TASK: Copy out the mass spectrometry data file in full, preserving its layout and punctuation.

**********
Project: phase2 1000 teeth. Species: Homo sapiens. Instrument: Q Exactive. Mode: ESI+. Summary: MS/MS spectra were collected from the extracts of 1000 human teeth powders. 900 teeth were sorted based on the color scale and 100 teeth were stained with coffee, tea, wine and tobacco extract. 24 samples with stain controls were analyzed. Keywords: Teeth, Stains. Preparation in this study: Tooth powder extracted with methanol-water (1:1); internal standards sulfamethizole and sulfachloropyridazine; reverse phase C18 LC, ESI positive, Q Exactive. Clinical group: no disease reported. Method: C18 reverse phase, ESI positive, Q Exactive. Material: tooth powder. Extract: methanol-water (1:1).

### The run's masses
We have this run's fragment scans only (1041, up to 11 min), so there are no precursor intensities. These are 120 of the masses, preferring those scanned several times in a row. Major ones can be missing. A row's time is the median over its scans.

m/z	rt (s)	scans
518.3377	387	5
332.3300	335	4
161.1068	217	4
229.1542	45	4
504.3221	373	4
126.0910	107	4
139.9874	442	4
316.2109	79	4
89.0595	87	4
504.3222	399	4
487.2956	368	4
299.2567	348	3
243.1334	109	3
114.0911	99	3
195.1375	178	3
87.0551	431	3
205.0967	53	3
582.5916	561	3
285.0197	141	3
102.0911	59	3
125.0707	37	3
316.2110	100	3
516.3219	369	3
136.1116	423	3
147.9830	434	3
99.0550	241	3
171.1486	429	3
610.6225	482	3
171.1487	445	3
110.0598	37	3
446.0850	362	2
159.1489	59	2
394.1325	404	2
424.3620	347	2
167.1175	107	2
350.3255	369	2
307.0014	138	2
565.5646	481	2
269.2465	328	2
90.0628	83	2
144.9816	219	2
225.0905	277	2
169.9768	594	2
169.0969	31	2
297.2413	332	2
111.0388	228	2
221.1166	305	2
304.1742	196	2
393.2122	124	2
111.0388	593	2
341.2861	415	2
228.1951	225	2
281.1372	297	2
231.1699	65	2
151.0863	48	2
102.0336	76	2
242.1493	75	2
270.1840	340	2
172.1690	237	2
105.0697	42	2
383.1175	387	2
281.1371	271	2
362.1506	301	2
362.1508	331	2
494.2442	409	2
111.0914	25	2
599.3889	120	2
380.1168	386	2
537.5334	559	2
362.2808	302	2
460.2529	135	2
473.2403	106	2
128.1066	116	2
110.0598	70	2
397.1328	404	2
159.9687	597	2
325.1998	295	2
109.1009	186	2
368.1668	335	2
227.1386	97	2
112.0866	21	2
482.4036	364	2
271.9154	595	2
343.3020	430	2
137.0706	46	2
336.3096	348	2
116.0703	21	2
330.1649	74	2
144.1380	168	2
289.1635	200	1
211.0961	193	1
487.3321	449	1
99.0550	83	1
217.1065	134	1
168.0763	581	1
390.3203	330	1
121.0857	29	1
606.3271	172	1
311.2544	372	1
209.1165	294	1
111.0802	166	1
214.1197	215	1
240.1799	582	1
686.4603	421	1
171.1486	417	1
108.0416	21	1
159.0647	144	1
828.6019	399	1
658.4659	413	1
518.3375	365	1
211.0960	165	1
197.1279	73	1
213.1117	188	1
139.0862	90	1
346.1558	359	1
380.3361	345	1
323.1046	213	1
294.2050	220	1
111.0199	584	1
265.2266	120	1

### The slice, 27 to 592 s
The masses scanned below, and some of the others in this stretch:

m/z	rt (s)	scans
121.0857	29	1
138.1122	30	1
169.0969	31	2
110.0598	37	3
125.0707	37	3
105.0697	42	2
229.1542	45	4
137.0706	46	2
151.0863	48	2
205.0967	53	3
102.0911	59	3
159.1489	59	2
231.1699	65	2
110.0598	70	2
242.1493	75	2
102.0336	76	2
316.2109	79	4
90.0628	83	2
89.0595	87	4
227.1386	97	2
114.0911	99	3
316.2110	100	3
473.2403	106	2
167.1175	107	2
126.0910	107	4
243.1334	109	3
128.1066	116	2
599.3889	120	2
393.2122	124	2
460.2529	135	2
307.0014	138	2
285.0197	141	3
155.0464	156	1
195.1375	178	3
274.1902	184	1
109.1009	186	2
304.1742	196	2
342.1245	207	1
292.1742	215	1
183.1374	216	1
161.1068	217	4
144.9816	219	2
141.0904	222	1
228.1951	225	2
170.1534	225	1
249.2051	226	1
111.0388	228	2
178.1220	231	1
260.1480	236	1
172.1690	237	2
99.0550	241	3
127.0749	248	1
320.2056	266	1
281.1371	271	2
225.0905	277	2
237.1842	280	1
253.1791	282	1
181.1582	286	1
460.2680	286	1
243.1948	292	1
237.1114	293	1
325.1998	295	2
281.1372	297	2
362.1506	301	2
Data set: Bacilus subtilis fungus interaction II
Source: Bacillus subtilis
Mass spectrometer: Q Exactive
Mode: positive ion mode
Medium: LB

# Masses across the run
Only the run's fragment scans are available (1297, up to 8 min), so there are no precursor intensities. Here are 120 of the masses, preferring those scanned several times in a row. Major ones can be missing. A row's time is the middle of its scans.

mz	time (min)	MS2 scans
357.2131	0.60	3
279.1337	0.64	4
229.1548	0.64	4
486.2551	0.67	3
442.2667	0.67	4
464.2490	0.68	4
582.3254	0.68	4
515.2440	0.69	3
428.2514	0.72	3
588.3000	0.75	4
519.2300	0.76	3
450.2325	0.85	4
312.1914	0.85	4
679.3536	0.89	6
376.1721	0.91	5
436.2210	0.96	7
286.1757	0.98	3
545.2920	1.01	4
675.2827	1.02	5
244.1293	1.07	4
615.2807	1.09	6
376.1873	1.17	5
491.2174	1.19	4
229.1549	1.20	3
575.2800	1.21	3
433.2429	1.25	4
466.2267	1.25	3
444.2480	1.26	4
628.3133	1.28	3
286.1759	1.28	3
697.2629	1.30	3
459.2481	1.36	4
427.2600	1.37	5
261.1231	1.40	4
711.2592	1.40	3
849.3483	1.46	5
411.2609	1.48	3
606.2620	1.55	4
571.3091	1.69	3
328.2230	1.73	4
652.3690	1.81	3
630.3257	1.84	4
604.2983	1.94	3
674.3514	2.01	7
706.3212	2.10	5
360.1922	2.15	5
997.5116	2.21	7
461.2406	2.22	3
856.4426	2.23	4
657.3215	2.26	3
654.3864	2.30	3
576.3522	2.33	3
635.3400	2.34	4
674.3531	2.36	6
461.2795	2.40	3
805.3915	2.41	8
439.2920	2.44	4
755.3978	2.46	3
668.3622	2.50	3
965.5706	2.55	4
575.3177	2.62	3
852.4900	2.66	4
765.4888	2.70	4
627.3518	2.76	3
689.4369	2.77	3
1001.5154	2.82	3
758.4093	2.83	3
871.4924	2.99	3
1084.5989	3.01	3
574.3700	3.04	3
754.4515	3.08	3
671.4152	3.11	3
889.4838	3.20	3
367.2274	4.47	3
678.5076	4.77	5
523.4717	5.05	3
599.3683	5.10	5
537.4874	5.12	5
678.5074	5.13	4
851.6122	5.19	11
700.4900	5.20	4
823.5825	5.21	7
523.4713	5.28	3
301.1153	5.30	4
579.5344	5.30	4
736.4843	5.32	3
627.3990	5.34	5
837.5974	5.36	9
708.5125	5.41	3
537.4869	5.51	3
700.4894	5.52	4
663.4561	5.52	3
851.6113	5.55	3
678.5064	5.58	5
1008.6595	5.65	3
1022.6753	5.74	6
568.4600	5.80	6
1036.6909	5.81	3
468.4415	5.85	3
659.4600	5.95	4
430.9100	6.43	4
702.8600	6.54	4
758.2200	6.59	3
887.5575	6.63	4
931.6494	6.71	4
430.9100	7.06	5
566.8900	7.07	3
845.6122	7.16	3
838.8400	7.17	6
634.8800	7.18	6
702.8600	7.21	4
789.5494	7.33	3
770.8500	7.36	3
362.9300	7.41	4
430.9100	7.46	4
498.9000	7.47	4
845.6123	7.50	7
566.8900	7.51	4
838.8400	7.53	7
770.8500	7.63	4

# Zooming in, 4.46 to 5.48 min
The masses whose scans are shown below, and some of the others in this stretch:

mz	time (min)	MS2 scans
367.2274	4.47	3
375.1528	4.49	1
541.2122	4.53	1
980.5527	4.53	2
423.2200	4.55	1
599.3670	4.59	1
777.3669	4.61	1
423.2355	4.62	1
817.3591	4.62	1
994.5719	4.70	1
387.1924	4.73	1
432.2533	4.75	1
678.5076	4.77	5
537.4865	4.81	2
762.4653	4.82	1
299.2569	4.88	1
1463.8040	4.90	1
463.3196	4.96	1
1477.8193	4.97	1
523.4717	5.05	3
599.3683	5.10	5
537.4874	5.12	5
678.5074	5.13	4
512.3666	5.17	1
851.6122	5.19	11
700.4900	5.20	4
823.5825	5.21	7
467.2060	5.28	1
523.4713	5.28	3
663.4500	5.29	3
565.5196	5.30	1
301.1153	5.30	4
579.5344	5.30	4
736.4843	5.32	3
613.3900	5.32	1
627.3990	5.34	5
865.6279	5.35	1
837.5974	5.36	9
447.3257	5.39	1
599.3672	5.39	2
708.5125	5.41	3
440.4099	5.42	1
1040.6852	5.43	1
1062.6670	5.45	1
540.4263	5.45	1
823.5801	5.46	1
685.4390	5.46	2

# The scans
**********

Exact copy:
Project: phase2 1000 teeth. Species: Homo sapiens. Instrument: Q Exactive. Mode: ESI+. Summary: MS/MS spectra were collected from the extracts of 1000 human teeth powders. 900 teeth were sorted based on the color scale and 100 teeth were stained with coffee, tea, wine and tobacco extract. 24 samples with stain controls were analyzed. Keywords: Teeth, Stains. Preparation in this study: Tooth powder extracted with methanol-water (1:1); internal standards sulfamethizole and sulfachloropyridazine; reverse phase C18 LC, ESI positive, Q Exactive. Clinical group: no disease reported. Method: C18 reverse phase, ESI positive, Q Exactive. Material: tooth powder. Extract: methanol-water (1:1).

### The run's masses
We have this run's fragment scans only (1041, up to 11 min), so there are no precursor intensities. These are 120 of the masses, preferring those scanned several times in a row. Major ones can be missing. A row's time is the median over its scans.

m/z	rt (s)	scans
518.3377	387	5
332.3300	335	4
161.1068	217	4
229.1542	45	4
504.3221	373	4
126.0910	107	4
139.9874	442	4
316.2109	79	4
89.0595	87	4
504.3222	399	4
487.2956	368	4
299.2567	348	3
243.1334	109	3
114.0911	99	3
195.1375	178	3
87.0551	431	3
205.0967	53	3
582.5916	561	3
285.0197	141	3
102.0911	59	3
125.0707	37	3
316.2110	100	3
516.3219	369	3
136.1116	423	3
147.9830	434	3
99.0550	241	3
171.1486	429	3
610.6225	482	3
171.1487	445	3
110.0598	37	3
446.0850	362	2
159.1489	59	2
394.1325	404	2
424.3620	347	2
167.1175	107	2
350.3255	369	2
307.0014	138	2
565.5646	481	2
269.2465	328	2
90.0628	83	2
144.9816	219	2
225.0905	277	2
169.9768	594	2
169.0969	31	2
297.2413	332	2
111.0388	228	2
221.1166	305	2
304.1742	196	2
393.2122	124	2
111.0388	593	2
341.2861	415	2
228.1951	225	2
281.1372	297	2
231.1699	65	2
151.0863	48	2
102.0336	76	2
242.1493	75	2
270.1840	340	2
172.1690	237	2
105.0697	42	2
383.1175	387	2
281.1371	271	2
362.1506	301	2
362.1508	331	2
494.2442	409	2
111.0914	25	2
599.3889	120	2
380.1168	386	2
537.5334	559	2
362.2808	302	2
460.2529	135	2
473.2403	106	2
128.1066	116	2
110.0598	70	2
397.1328	404	2
159.9687	597	2
325.1998	295	2
109.1009	186	2
368.1668	335	2
227.1386	97	2
112.0866	21	2
482.4036	364	2
271.9154	595	2
343.3020	430	2
137.0706	46	2
336.3096	348	2
116.0703	21	2
330.1649	74	2
144.1380	168	2
289.1635	200	1
211.0961	193	1
487.3321	449	1
99.0550	83	1
217.1065	134	1
168.0763	581	1
390.3203	330	1
121.0857	29	1
606.3271	172	1
311.2544	372	1
209.1165	294	1
111.0802	166	1
214.1197	215	1
240.1799	582	1
686.4603	421	1
171.1486	417	1
108.0416	21	1
159.0647	144	1
828.6019	399	1
658.4659	413	1
518.3375	365	1
211.0960	165	1
197.1279	73	1
213.1117	188	1
139.0862	90	1
346.1558	359	1
380.3361	345	1
323.1046	213	1
294.2050	220	1
111.0199	584	1
265.2266	120	1

### The slice, 27 to 592 s
The masses scanned below, and some of the others in this stretch:

m/z	rt (s)	scans
121.0857	29	1
138.1122	30	1
169.0969	31	2
110.0598	37	3
125.0707	37	3
105.0697	42	2
229.1542	45	4
137.0706	46	2
151.0863	48	2
205.0967	53	3
102.0911	59	3
159.1489	59	2
231.1699	65	2
110.0598	70	2
242.1493	75	2
102.0336	76	2
316.2109	79	4
90.0628	83	2
89.0595	87	4
227.1386	97	2
114.0911	99	3
316.2110	100	3
473.2403	106	2
167.1175	107	2
126.0910	107	4
243.1334	109	3
128.1066	116	2
599.3889	120	2
393.2122	124	2
460.2529	135	2
307.0014	138	2
285.0197	141	3
155.0464	156	1
195.1375	178	3
274.1902	184	1
109.1009	186	2
304.1742	196	2
342.1245	207	1
292.1742	215	1
183.1374	216	1
161.1068	217	4
144.9816	219	2
141.0904	222	1
228.1951	225	2
170.1534	225	1
249.2051	226	1
111.0388	228	2
178.1220	231	1
260.1480	236	1
172.1690	237	2
99.0550	241	3
127.0749	248	1
320.2056	266	1
281.1371	271	2
225.0905	277	2
237.1842	280	1
253.1791	282	1
181.1582	286	1
460.2680	286	1
243.1948	292	1
237.1114	293	1
325.1998	295	2
281.1372	297	2
362.1506	301	2
Data set: Bacilus subtilis fungus interaction II
Source: Bacillus subtilis
Mass spectrometer: Q Exactive
Mode: positive ion mode
Medium: LB

# Masses across the run
Only the run's fragment scans are available (1297, up to 8 min), so there are no precursor intensities. Here are 120 of the masses, preferring those scanned several times in a row. Major ones can be missing. A row's time is the middle of its scans.

mz	time (min)	MS2 scans
357.2131	0.60	3
279.1337	0.64	4
229.1548	0.64	4
486.2551	0.67	3
442.2667	0.67	4
464.2490	0.68	4
582.3254	0.68	4
515.2440	0.69	3
428.2514	0.72	3
588.3000	0.75	4
519.2300	0.76	3
450.2325	0.85	4
312.1914	0.85	4
679.3536	0.89	6
376.1721	0.91	5
436.2210	0.96	7
286.1757	0.98	3
545.2920	1.01	4
675.2827	1.02	5
244.1293	1.07	4
615.2807	1.09	6
376.1873	1.17	5
491.2174	1.19	4
229.1549	1.20	3
575.2800	1.21	3
433.2429	1.25	4
466.2267	1.25	3
444.2480	1.26	4
628.3133	1.28	3
286.1759	1.28	3
697.2629	1.30	3
459.2481	1.36	4
427.2600	1.37	5
261.1231	1.40	4
711.2592	1.40	3
849.3483	1.46	5
411.2609	1.48	3
606.2620	1.55	4
571.3091	1.69	3
328.2230	1.73	4
652.3690	1.81	3
630.3257	1.84	4
604.2983	1.94	3
674.3514	2.01	7
706.3212	2.10	5
360.1922	2.15	5
997.5116	2.21	7
461.2406	2.22	3
856.4426	2.23	4
657.3215	2.26	3
654.3864	2.30	3
576.3522	2.33	3
635.3400	2.34	4
674.3531	2.36	6
461.2795	2.40	3
805.3915	2.41	8
439.2920	2.44	4
755.3978	2.46	3
668.3622	2.50	3
965.5706	2.55	4
575.3177	2.62	3
852.4900	2.66	4
765.4888	2.70	4
627.3518	2.76	3
689.4369	2.77	3
1001.5154	2.82	3
758.4093	2.83	3
871.4924	2.99	3
1084.5989	3.01	3
574.3700	3.04	3
754.4515	3.08	3
671.4152	3.11	3
889.4838	3.20	3
367.2274	4.47	3
678.5076	4.77	5
523.4717	5.05	3
599.3683	5.10	5
537.4874	5.12	5
678.5074	5.13	4
851.6122	5.19	11
700.4900	5.20	4
823.5825	5.21	7
523.4713	5.28	3
301.1153	5.30	4
579.5344	5.30	4
736.4843	5.32	3
627.3990	5.34	5
837.5974	5.36	9
708.5125	5.41	3
537.4869	5.51	3
700.4894	5.52	4
663.4561	5.52	3
851.6113	5.55	3
678.5064	5.58	5
1008.6595	5.65	3
1022.6753	5.74	6
568.4600	5.80	6
1036.6909	5.81	3
468.4415	5.85	3
659.4600	5.95	4
430.9100	6.43	4
702.8600	6.54	4
758.2200	6.59	3
887.5575	6.63	4
931.6494	6.71	4
430.9100	7.06	5
566.8900	7.07	3
845.6122	7.16	3
838.8400	7.17	6
634.8800	7.18	6
702.8600	7.21	4
789.5494	7.33	3
770.8500	7.36	3
362.9300	7.41	4
430.9100	7.46	4
498.9000	7.47	4
845.6123	7.50	7
566.8900	7.51	4
838.8400	7.53	7
770.8500	7.63	4

# Zooming in, 4.46 to 5.48 min
The masses whose scans are shown below, and some of the others in this stretch:

mz	time (min)	MS2 scans
367.2274	4.47	3
375.1528	4.49	1
541.2122	4.53	1
980.5527	4.53	2
423.2200	4.55	1
599.3670	4.59	1
777.3669	4.61	1
423.2355	4.62	1
817.3591	4.62	1
994.5719	4.70	1
387.1924	4.73	1
432.2533	4.75	1
678.5076	4.77	5
537.4865	4.81	2
762.4653	4.82	1
299.2569	4.88	1
1463.8040	4.90	1
463.3196	4.96	1
1477.8193	4.97	1
523.4717	5.05	3
599.3683	5.10	5
537.4874	5.12	5
678.5074	5.13	4
512.3666	5.17	1
851.6122	5.19	11
700.4900	5.20	4
823.5825	5.21	7
467.2060	5.28	1
523.4713	5.28	3
663.4500	5.29	3
565.5196	5.30	1
301.1153	5.30	4
579.5344	5.30	4
736.4843	5.32	3
613.3900	5.32	1
627.3990	5.34	5
865.6279	5.35	1
837.5974	5.36	9
447.3257	5.39	1
599.3672	5.39	2
708.5125	5.41	3
440.4099	5.42	1
1040.6852	5.43	1
1062.6670	5.45	1
540.4263	5.45	1
823.5801	5.46	1
685.4390	5.46	2

# The scans